The Spot Gold Price slipped further in Asian and early London dealing on Thursday, falling to a two-week low beneath $940 an ounce as world stock markets rose for the second time in 13 sessions.
Euro and Sterling Gold Prices traded some 7% below last week's highs, while the Dollar weakened on the currency markets.
Crude oil jumped again to $43.50 per barrel. Government bond prices slipped.
"It may be just medium-term profit taking," said one London currency trader in emailed comments to BullionVault, "but the momentum in gold's clearly backed off since [Fed chairman] Bernanke's comments on reining in inflation over the next couple of years."
On a technical analysis, "The price is still above the 30-day moving average [now at $919], which may act as support if prices drop further.
"The bottom of the channel upline starting end-Oct. comes in between $880-900."
Wednesday saw the net assets held in trust by the New York SPDR unchanged for the fourth session running at 1,029 tonnes, confirming what several analysts called "fatigue" amongst large institutional gold buyers.
The world's largest Gold ETF, the "Spider" had previously added gold to the assets backing its shares – intended to track the Gold Price – on 21 out of 33 trading sessions in 2009.
Private investors have also been acquiring gold in record quantities since New Year's Day, with almost £1 in every £100 of net bank-account withdrawals by UK households last month being transferred to Buy Gold at BullionVault.
Accessing live gold-market prices and buying Gold Bullion as their own physical property, BullionVault users now own almost 14.5 tonnes of large, wholesale market bars in secure New York, London and Zurich vaults.
"The firm, which has a £250 million turnover ($355m) and 12 staff in London, is now the biggest provider of gold bullion to private UK buyers," says a detailed report in The Daily Telegraph.
Over in the retail Gold Investment market, meantime, "The rush into bullion coins [continues] creating shortages," says the Financial Times today, "as mints across the world struggle to meet the surge in demand.
"The scarcity is lifting coin premiums to as much as 5% above the Spot Gold price."
"Demand for small Gold Bars and coins remains firm," agrees the latest Refining Monitor from Mitsui, a major London dealer.
"For some refineries, production is fully sold until the end of March, and already 50% has been sold between March and July."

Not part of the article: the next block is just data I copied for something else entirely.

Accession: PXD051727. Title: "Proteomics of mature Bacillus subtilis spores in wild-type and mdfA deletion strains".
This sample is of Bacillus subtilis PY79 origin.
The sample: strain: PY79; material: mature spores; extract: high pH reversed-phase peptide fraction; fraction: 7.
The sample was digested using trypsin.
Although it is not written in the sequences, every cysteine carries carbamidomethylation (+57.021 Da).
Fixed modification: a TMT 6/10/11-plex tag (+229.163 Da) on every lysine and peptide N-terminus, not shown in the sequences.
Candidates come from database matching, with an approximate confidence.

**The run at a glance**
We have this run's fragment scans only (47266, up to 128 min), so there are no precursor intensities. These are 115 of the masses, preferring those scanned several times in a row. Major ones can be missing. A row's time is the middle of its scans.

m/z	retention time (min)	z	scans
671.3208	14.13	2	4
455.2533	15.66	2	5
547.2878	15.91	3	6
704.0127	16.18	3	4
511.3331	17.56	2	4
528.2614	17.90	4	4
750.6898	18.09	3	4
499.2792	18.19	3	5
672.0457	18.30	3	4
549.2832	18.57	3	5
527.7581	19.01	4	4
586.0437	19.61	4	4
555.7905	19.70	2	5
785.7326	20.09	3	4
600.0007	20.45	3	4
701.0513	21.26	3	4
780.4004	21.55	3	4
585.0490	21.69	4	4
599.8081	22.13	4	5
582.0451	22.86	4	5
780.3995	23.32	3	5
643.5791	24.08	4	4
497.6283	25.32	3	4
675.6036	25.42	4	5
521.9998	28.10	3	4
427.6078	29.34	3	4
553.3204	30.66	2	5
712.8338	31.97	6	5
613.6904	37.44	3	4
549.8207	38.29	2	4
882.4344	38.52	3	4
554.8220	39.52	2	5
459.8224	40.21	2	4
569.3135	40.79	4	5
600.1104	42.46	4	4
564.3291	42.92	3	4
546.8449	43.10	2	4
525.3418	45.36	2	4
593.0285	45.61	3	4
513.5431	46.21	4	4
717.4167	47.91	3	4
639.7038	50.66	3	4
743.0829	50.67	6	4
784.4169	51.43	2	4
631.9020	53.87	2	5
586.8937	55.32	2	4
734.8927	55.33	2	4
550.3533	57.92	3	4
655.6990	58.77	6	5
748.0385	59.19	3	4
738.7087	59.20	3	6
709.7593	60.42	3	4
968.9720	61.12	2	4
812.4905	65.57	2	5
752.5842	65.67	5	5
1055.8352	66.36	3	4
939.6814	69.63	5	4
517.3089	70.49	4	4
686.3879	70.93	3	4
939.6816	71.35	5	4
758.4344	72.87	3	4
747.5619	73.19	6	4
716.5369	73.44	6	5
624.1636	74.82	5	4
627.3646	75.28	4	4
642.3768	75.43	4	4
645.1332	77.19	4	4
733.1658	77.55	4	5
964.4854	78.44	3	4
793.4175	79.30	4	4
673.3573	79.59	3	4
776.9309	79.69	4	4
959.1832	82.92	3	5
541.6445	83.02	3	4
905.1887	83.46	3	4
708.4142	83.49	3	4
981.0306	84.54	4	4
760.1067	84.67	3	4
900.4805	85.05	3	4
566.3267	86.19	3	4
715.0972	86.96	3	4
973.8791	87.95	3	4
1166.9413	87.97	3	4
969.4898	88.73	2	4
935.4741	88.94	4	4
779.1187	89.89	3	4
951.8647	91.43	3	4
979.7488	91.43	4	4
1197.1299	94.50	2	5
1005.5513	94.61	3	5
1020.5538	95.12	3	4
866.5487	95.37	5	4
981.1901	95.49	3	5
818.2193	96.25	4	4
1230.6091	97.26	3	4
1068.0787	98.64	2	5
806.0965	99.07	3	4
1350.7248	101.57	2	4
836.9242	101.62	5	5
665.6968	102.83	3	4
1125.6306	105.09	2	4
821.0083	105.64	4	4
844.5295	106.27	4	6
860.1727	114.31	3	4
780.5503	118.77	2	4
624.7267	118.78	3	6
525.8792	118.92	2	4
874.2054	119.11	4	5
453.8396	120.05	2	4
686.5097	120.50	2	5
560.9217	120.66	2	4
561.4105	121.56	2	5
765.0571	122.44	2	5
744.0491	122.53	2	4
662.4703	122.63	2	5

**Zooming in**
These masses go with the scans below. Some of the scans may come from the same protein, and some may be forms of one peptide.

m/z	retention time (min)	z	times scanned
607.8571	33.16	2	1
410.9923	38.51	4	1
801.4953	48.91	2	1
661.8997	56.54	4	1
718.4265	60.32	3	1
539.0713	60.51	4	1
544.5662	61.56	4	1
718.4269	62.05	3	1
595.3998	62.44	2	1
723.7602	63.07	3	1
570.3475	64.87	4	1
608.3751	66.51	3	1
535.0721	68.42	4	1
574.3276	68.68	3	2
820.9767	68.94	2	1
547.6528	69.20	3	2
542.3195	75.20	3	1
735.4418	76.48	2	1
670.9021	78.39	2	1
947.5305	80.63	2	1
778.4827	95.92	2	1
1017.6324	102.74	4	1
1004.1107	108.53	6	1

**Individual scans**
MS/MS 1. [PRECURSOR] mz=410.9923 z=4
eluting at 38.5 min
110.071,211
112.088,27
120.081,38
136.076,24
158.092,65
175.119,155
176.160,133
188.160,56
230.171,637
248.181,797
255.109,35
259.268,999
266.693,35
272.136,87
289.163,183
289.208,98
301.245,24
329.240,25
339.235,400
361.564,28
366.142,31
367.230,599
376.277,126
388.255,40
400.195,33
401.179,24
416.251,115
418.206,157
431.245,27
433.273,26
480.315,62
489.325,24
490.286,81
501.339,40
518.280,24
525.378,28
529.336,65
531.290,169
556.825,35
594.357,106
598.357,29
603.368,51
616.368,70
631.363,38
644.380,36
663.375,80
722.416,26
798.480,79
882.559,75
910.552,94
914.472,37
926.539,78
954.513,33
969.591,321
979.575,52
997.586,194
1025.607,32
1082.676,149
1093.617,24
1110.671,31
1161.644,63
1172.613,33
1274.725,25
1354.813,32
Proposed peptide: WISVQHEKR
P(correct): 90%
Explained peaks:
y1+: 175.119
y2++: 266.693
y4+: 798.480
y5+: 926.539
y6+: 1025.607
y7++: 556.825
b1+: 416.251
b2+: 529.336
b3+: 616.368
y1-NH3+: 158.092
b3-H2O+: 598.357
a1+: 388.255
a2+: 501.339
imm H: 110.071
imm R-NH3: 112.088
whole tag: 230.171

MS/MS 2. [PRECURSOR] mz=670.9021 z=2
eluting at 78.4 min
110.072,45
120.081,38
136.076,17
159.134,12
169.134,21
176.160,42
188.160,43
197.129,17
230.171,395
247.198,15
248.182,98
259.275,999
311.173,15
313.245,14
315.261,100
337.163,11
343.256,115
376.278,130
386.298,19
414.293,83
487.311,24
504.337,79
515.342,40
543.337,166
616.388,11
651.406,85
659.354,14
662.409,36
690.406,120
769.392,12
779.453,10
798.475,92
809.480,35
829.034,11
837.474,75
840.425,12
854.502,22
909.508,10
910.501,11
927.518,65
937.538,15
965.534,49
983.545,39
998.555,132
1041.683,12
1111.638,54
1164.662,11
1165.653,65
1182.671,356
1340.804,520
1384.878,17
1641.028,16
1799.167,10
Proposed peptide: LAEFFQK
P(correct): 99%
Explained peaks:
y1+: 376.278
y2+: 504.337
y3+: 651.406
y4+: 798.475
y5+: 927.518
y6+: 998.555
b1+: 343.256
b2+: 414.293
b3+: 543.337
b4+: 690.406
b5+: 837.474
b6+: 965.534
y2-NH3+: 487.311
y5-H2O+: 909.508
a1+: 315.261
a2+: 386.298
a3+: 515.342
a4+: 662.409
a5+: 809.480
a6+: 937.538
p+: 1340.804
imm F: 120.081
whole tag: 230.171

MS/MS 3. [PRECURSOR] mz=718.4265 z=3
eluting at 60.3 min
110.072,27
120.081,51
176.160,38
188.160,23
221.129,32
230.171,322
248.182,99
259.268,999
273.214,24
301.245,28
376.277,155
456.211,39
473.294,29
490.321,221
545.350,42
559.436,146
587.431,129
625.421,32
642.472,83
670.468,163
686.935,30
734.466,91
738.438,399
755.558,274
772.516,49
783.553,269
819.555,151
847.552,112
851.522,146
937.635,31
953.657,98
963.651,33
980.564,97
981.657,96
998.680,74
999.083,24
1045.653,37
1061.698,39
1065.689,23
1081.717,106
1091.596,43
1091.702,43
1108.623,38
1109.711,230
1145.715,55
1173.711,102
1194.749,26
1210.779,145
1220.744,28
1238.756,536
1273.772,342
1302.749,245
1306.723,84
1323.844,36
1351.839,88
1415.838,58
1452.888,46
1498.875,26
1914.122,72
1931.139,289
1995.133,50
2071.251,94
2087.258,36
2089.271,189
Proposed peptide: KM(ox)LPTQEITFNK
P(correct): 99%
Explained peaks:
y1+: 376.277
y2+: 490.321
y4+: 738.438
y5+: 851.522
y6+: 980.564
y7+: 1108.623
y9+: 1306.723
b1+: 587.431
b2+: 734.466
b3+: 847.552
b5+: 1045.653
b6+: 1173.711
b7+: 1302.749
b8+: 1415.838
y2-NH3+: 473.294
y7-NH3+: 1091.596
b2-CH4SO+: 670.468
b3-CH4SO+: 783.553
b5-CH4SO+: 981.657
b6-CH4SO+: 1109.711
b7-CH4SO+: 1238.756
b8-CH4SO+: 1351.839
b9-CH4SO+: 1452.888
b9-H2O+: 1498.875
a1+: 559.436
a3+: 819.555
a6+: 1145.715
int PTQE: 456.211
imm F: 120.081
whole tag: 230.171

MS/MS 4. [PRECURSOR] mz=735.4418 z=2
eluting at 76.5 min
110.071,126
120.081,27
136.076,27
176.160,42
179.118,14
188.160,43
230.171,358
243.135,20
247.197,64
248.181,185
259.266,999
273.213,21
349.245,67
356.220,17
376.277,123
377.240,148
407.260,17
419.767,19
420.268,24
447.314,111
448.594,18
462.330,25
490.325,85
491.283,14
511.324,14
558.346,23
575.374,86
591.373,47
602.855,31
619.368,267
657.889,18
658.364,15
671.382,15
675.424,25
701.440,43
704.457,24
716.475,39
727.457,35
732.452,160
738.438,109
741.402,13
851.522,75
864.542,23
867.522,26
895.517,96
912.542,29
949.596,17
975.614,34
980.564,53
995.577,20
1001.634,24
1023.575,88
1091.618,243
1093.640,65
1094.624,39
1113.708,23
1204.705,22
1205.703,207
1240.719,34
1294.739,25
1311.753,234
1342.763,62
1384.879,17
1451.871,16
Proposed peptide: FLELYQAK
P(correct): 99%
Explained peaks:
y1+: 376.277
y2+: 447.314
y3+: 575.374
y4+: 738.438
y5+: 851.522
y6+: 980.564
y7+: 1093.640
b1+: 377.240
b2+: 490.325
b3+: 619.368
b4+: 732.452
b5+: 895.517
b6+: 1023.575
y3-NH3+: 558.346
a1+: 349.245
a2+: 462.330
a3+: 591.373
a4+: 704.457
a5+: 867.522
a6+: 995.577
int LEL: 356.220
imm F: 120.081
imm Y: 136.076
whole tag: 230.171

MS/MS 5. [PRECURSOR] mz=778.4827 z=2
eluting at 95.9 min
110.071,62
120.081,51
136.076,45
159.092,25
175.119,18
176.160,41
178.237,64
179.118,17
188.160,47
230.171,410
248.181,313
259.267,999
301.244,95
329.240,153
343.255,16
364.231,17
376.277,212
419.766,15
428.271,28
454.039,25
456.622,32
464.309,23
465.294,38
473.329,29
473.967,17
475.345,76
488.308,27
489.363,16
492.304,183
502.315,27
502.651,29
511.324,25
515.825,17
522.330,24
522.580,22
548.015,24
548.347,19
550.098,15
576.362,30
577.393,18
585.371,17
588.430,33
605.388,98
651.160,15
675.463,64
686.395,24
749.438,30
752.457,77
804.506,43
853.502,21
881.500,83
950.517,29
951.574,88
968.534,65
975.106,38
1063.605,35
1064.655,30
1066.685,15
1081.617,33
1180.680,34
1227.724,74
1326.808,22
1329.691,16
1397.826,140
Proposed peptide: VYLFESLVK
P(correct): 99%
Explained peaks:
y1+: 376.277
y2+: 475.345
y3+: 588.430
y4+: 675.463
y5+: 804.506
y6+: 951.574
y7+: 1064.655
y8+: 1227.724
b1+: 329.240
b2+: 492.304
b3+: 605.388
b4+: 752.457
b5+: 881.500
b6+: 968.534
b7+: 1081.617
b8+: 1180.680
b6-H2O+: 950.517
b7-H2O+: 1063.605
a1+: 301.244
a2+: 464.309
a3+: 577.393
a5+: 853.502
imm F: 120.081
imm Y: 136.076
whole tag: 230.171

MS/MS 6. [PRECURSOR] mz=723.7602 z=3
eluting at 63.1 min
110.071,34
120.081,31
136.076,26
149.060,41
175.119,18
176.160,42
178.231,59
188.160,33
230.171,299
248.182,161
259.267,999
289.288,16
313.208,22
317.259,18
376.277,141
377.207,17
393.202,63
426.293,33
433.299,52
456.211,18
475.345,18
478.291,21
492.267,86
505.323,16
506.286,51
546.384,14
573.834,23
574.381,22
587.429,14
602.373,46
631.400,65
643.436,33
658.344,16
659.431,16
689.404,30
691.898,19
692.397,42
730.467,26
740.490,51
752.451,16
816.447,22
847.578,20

Production at South Africa's Rand Refinery – the world's largest precious-metals processor – is running flat out. Demand for the American Eagle, produced by the US Mint, rose 350% last month from Jan. 2008.
But "amid what is shaping up as a mania," says Jon Nadler – senior analyst at refinery and retail group Kitco in Montreal – many "marketing operations [are looking to] fleece customers and offer them one-ounce bullion coins for ridiculous premia.
"Pay 10% or more," Nadler warns, "and you could face a situation familiar to all too many in the rare coin niche...that Gold Prices may head north, but your coins head the other way in value as supplies improve and premia decline."
On the economic front today, US president Barack Obama will unveil a 2009 budget deficit of $1.75 trillion, sources claim.
Equivalent to 12.3% of the US economy, that funding gap will be wider than any time since World War II.
Obama is also set to announce a $634 billion "healthcare reserve", reports the Financial Times, aimed at financing universal health insurance by raising tax rates on wealthier citizens.
And in the financial sector, struggling Swiss finance giant UBS – which reported a record-busting $17 billion loss for 2008, sacking a further 2,000 staff in mid-Feb. – today "astonished investors" by replacing CEO Marcle Rohner with Oswald Grübel, former head of arch rivals Credit Suisse.
UBS stock rose 11% in morning trade, while Credit Suisse added 7% regardless.
Here in London, Royal Bank of Scotland unveiled the greatest-ever UK corporate loss at £40 billion ($56.8bn).
The shares jumped by more than one-fifth as the FTSE100 index of blue-chip UK stocks added 1.5%.
Already 80%-owned by UK taxpayers, RBS also said it wants to dump £325bn worth of untradable assets into the new tax-funded "Asset Protection Scheme" – also launched today – effectively taking state ownership to 95% of the UK's largest bank.
Current RBS chairman Philip Hampton blamed the record-breaking 2008 losses on "unprecedented turbulence", rather than the ill-timed acquisition of Dutch bank ABN Amro in Dec. 2007.
UK finance minister Alistair Darling meantime called on former RBS chairman Fred "the Shred" Goodwin to renounce his £650,000 a year pension.
After failing to monitor and prevent the City of London's reckless lending and toxic investments of 2002-2008 – now costing UK taxpayers £1.5 trillion ($2.1trn) – official watchdog the Financial Services Authority (FSA) is now due to pay its staff £33 million in annual bonuses.
Today the FSA said "risk and compliance" should form the basis of any finance-sector bonuses.
Yesterday FSA chairman Lord Turner told a parliamentary committee that his organization was not yet "fit for purpose".